Today’s entry was inspired by, of all things, a work course from a few days ago. During said course, I was introduced to a new concept around the subject of communication skills:
The Three V’s of Effective Communication
Or in other words, body-language. This is the gestures you make when you speak; the way you might unconsciously place a hand on your heart when you say you’re sorry, or twirl your hair or play with a piece of jewellery if you’re nervous. It’s your posture – are you slouched, or sitting/standing tall? Are you leaning towards or away from the person you’re talking to? It’s your facial expressions, eye contact or a lack of it. Your emotions leak out through your body language, even if you don’t say a word.
I often say that I sometimes feel as though Nomad can read my mind…. but a lot of the time it might be more accurate to say that he can read my body, and infer from that exactly what is going on in my head.
The tone you use. Ever heard the expression “it’s not what you say, it’s how you say it?” This is exactly what that well-used phrase is referring to. If you want to be calming, gentle or loving, you naturally speak more softly and slowly. If you’re angry, you raise your voice or shout. There’s a certain tone of voice that makes me want to run and hide, regardless of the actual words. (That said, there’s also a tone which can make me weak in the knees in a moment… Nomad knows the one! *mischievous grin.*)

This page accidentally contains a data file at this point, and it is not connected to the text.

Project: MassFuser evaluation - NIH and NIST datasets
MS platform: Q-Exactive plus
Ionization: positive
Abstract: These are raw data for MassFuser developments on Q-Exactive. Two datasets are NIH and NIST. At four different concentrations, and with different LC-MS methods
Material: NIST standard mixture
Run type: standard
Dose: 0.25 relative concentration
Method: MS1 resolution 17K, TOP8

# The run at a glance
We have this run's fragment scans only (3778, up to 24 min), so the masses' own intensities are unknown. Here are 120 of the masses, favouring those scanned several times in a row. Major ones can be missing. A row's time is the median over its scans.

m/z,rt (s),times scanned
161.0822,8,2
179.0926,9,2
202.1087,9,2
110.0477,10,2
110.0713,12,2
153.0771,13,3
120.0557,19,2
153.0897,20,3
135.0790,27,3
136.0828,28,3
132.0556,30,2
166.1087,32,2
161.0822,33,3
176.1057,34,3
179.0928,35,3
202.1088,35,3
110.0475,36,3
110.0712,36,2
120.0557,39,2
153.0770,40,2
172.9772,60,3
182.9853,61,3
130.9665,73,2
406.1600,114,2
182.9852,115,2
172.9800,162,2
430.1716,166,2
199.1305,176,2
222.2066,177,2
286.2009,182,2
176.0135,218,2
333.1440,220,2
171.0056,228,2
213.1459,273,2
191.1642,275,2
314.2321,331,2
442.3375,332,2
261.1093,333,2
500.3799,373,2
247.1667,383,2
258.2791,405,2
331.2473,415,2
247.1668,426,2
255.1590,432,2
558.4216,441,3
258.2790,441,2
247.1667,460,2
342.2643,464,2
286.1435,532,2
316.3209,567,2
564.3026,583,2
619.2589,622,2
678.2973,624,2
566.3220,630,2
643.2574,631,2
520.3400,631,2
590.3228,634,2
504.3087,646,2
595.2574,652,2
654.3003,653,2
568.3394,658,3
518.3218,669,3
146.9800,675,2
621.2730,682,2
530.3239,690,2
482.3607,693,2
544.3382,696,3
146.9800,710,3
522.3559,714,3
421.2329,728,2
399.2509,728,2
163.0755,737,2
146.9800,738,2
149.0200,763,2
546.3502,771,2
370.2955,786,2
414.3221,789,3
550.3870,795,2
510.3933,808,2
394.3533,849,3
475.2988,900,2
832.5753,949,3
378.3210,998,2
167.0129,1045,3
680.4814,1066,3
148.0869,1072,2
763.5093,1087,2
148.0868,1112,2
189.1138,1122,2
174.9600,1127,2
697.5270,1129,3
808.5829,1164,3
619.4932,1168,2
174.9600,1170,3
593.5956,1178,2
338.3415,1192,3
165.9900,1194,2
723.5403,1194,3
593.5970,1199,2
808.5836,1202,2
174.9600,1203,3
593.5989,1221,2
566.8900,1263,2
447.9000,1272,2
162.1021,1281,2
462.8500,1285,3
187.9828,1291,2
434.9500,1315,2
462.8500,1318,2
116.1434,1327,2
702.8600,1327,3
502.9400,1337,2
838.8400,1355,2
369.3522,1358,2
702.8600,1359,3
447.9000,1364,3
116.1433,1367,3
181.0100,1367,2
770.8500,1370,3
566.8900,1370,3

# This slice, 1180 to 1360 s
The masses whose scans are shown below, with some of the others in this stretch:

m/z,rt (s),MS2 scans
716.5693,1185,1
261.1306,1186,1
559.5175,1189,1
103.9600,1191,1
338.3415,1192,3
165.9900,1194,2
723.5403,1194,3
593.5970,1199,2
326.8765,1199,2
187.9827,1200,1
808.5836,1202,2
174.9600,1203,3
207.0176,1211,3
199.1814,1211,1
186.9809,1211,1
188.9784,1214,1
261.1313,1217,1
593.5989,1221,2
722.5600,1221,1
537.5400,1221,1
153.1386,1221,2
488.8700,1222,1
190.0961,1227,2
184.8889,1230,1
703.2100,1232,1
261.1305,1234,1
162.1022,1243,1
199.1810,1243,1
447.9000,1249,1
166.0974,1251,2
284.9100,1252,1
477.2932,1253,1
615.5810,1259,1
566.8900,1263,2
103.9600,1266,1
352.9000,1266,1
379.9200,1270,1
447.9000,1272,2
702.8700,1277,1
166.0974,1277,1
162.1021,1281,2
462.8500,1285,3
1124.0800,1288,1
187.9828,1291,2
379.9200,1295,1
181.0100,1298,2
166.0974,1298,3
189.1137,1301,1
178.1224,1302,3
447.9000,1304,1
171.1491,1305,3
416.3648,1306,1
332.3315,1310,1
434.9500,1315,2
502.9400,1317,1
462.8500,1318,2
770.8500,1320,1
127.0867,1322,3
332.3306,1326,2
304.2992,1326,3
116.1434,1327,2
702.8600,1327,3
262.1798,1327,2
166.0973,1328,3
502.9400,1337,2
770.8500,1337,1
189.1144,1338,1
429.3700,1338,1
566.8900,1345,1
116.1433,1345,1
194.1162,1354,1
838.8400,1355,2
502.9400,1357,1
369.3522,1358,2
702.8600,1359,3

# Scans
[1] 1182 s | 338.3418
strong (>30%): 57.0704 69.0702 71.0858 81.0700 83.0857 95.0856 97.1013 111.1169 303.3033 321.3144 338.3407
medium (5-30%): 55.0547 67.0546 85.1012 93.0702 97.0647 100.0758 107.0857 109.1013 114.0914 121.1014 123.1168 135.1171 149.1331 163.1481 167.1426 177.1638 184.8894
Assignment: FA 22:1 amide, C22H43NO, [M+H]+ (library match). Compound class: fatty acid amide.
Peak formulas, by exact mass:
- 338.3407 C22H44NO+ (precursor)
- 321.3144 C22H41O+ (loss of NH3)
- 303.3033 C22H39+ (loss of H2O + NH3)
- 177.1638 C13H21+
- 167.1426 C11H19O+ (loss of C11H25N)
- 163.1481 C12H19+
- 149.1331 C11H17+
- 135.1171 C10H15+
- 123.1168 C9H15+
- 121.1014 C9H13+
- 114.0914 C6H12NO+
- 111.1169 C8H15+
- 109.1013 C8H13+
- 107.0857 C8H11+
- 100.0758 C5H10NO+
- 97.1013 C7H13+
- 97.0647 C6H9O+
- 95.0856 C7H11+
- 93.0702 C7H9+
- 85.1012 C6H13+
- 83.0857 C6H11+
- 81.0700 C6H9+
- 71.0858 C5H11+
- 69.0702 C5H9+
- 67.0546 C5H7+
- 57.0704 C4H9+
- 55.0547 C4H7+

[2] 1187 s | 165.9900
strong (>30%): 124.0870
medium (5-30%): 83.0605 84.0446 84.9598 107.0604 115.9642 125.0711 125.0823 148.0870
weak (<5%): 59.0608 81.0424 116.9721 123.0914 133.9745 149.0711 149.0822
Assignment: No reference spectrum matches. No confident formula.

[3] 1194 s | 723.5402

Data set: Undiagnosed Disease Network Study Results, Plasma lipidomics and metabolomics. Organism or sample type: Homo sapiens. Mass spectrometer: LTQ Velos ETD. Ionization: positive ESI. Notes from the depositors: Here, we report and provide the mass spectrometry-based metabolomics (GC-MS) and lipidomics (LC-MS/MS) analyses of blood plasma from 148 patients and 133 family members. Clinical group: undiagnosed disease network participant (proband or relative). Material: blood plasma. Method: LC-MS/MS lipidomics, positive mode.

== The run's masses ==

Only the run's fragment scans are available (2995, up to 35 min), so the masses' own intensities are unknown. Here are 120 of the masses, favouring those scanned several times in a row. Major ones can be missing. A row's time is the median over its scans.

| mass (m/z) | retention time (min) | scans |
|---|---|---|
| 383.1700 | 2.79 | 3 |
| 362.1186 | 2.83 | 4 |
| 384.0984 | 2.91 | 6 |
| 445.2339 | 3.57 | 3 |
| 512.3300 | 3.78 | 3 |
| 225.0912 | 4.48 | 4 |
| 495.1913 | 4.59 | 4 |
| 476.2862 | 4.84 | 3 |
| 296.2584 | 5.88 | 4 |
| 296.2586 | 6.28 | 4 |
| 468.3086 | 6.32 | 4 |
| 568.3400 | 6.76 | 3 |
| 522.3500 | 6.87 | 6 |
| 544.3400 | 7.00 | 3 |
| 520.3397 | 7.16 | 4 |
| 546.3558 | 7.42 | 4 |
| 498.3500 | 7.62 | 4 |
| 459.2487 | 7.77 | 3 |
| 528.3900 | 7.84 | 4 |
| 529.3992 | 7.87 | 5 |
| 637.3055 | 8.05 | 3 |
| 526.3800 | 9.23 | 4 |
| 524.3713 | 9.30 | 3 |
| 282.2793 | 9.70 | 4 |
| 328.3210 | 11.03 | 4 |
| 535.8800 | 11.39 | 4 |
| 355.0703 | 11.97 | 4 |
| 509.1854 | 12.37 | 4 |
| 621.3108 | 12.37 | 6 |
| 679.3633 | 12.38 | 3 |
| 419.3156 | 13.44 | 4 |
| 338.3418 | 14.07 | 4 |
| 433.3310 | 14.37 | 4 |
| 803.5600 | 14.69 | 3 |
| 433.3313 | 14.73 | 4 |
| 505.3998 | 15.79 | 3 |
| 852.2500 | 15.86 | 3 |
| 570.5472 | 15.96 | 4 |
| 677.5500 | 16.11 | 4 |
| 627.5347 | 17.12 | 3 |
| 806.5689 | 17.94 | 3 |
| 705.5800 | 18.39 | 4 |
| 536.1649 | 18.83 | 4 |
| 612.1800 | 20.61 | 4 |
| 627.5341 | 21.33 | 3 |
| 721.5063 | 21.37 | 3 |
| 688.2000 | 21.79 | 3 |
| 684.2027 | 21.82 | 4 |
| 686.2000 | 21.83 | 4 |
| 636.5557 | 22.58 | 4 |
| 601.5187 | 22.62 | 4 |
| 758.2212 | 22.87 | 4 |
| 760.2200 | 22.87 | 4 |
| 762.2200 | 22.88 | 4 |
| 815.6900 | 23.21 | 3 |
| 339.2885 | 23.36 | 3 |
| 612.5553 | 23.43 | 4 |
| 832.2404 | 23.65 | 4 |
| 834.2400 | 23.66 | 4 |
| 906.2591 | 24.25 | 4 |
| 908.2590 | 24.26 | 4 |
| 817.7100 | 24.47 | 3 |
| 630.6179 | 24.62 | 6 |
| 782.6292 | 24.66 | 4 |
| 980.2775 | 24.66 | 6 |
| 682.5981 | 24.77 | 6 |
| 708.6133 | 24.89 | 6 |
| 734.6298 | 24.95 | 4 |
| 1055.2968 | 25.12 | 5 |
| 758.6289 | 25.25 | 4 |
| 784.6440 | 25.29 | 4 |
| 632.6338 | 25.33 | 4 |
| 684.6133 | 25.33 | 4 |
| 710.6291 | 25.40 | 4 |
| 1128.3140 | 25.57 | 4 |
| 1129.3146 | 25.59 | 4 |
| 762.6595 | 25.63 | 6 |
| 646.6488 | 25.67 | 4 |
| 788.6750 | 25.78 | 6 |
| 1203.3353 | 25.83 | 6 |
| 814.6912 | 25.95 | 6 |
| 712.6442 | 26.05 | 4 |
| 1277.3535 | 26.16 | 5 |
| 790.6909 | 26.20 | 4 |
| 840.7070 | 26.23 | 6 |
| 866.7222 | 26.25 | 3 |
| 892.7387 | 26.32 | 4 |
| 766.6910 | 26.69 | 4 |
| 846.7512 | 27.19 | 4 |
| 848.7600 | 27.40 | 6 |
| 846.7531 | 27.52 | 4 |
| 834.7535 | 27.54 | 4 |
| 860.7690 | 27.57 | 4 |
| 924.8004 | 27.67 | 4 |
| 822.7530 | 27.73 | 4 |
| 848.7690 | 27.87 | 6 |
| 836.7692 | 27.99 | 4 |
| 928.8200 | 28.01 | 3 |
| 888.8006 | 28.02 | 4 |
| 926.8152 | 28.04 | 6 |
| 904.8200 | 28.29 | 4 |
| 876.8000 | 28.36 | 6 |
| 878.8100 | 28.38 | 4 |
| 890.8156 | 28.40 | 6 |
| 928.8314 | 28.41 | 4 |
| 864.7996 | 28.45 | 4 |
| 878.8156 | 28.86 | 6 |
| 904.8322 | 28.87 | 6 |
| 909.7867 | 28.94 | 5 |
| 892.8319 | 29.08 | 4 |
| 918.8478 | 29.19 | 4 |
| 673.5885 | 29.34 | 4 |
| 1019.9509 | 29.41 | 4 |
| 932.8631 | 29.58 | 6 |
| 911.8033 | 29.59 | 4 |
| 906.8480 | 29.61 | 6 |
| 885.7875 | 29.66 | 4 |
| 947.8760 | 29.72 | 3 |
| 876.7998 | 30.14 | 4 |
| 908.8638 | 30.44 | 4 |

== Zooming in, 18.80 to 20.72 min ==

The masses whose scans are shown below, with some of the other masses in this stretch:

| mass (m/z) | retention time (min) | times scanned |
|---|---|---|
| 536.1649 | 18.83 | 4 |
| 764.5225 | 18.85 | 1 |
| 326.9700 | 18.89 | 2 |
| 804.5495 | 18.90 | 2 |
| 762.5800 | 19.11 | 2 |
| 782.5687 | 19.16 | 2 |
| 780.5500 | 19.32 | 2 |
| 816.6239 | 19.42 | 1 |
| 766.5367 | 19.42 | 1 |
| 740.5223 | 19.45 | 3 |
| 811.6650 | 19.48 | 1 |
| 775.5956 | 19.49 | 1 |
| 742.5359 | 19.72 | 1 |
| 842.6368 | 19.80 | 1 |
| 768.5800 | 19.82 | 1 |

Your tone when you speak will often betray how you’re really feeling. It will give away when you’re angry, upset, afraid, or really, really happy. It will give you away when you say you’re “okay” or “fine” when you’re very much not.
Finally, the actual words you say. Did you know that there is a theory which suggests that the actual words you say make up a mere 7% of what the other person you’re speaking to perceives?
According to this theory, Visual (body-language) has about 55% of the total impact on your communication, and tone 38%.
Food for thought.
Some final thoughts to take away from this:
This brings to light in a whole new way one of the reasons why DIRECT communication is so important. Think about it: if someone is playing the middle-man (say, the shared partner in a poly Vee, for example,) even if they relay perfectly word for word what was said between one person and another, so much of the intended message will be lost, as the person receiving the message will not have the benefit of the tone and body-language which went along with it.
It’s often useful to get someone to repeat back to you what they’ve understood by what you have said. It is amazing how often what somebody hears and what you think you said are not the same.
Face-to-face IS, in fact, the preferable choice (over phone, email, text, etc) for important communication when it is available as an option.
What are your favourite theories of effective communication?
In other news, I’m off to BiCon after work tomorrow! I might do an event write-up post when I get back.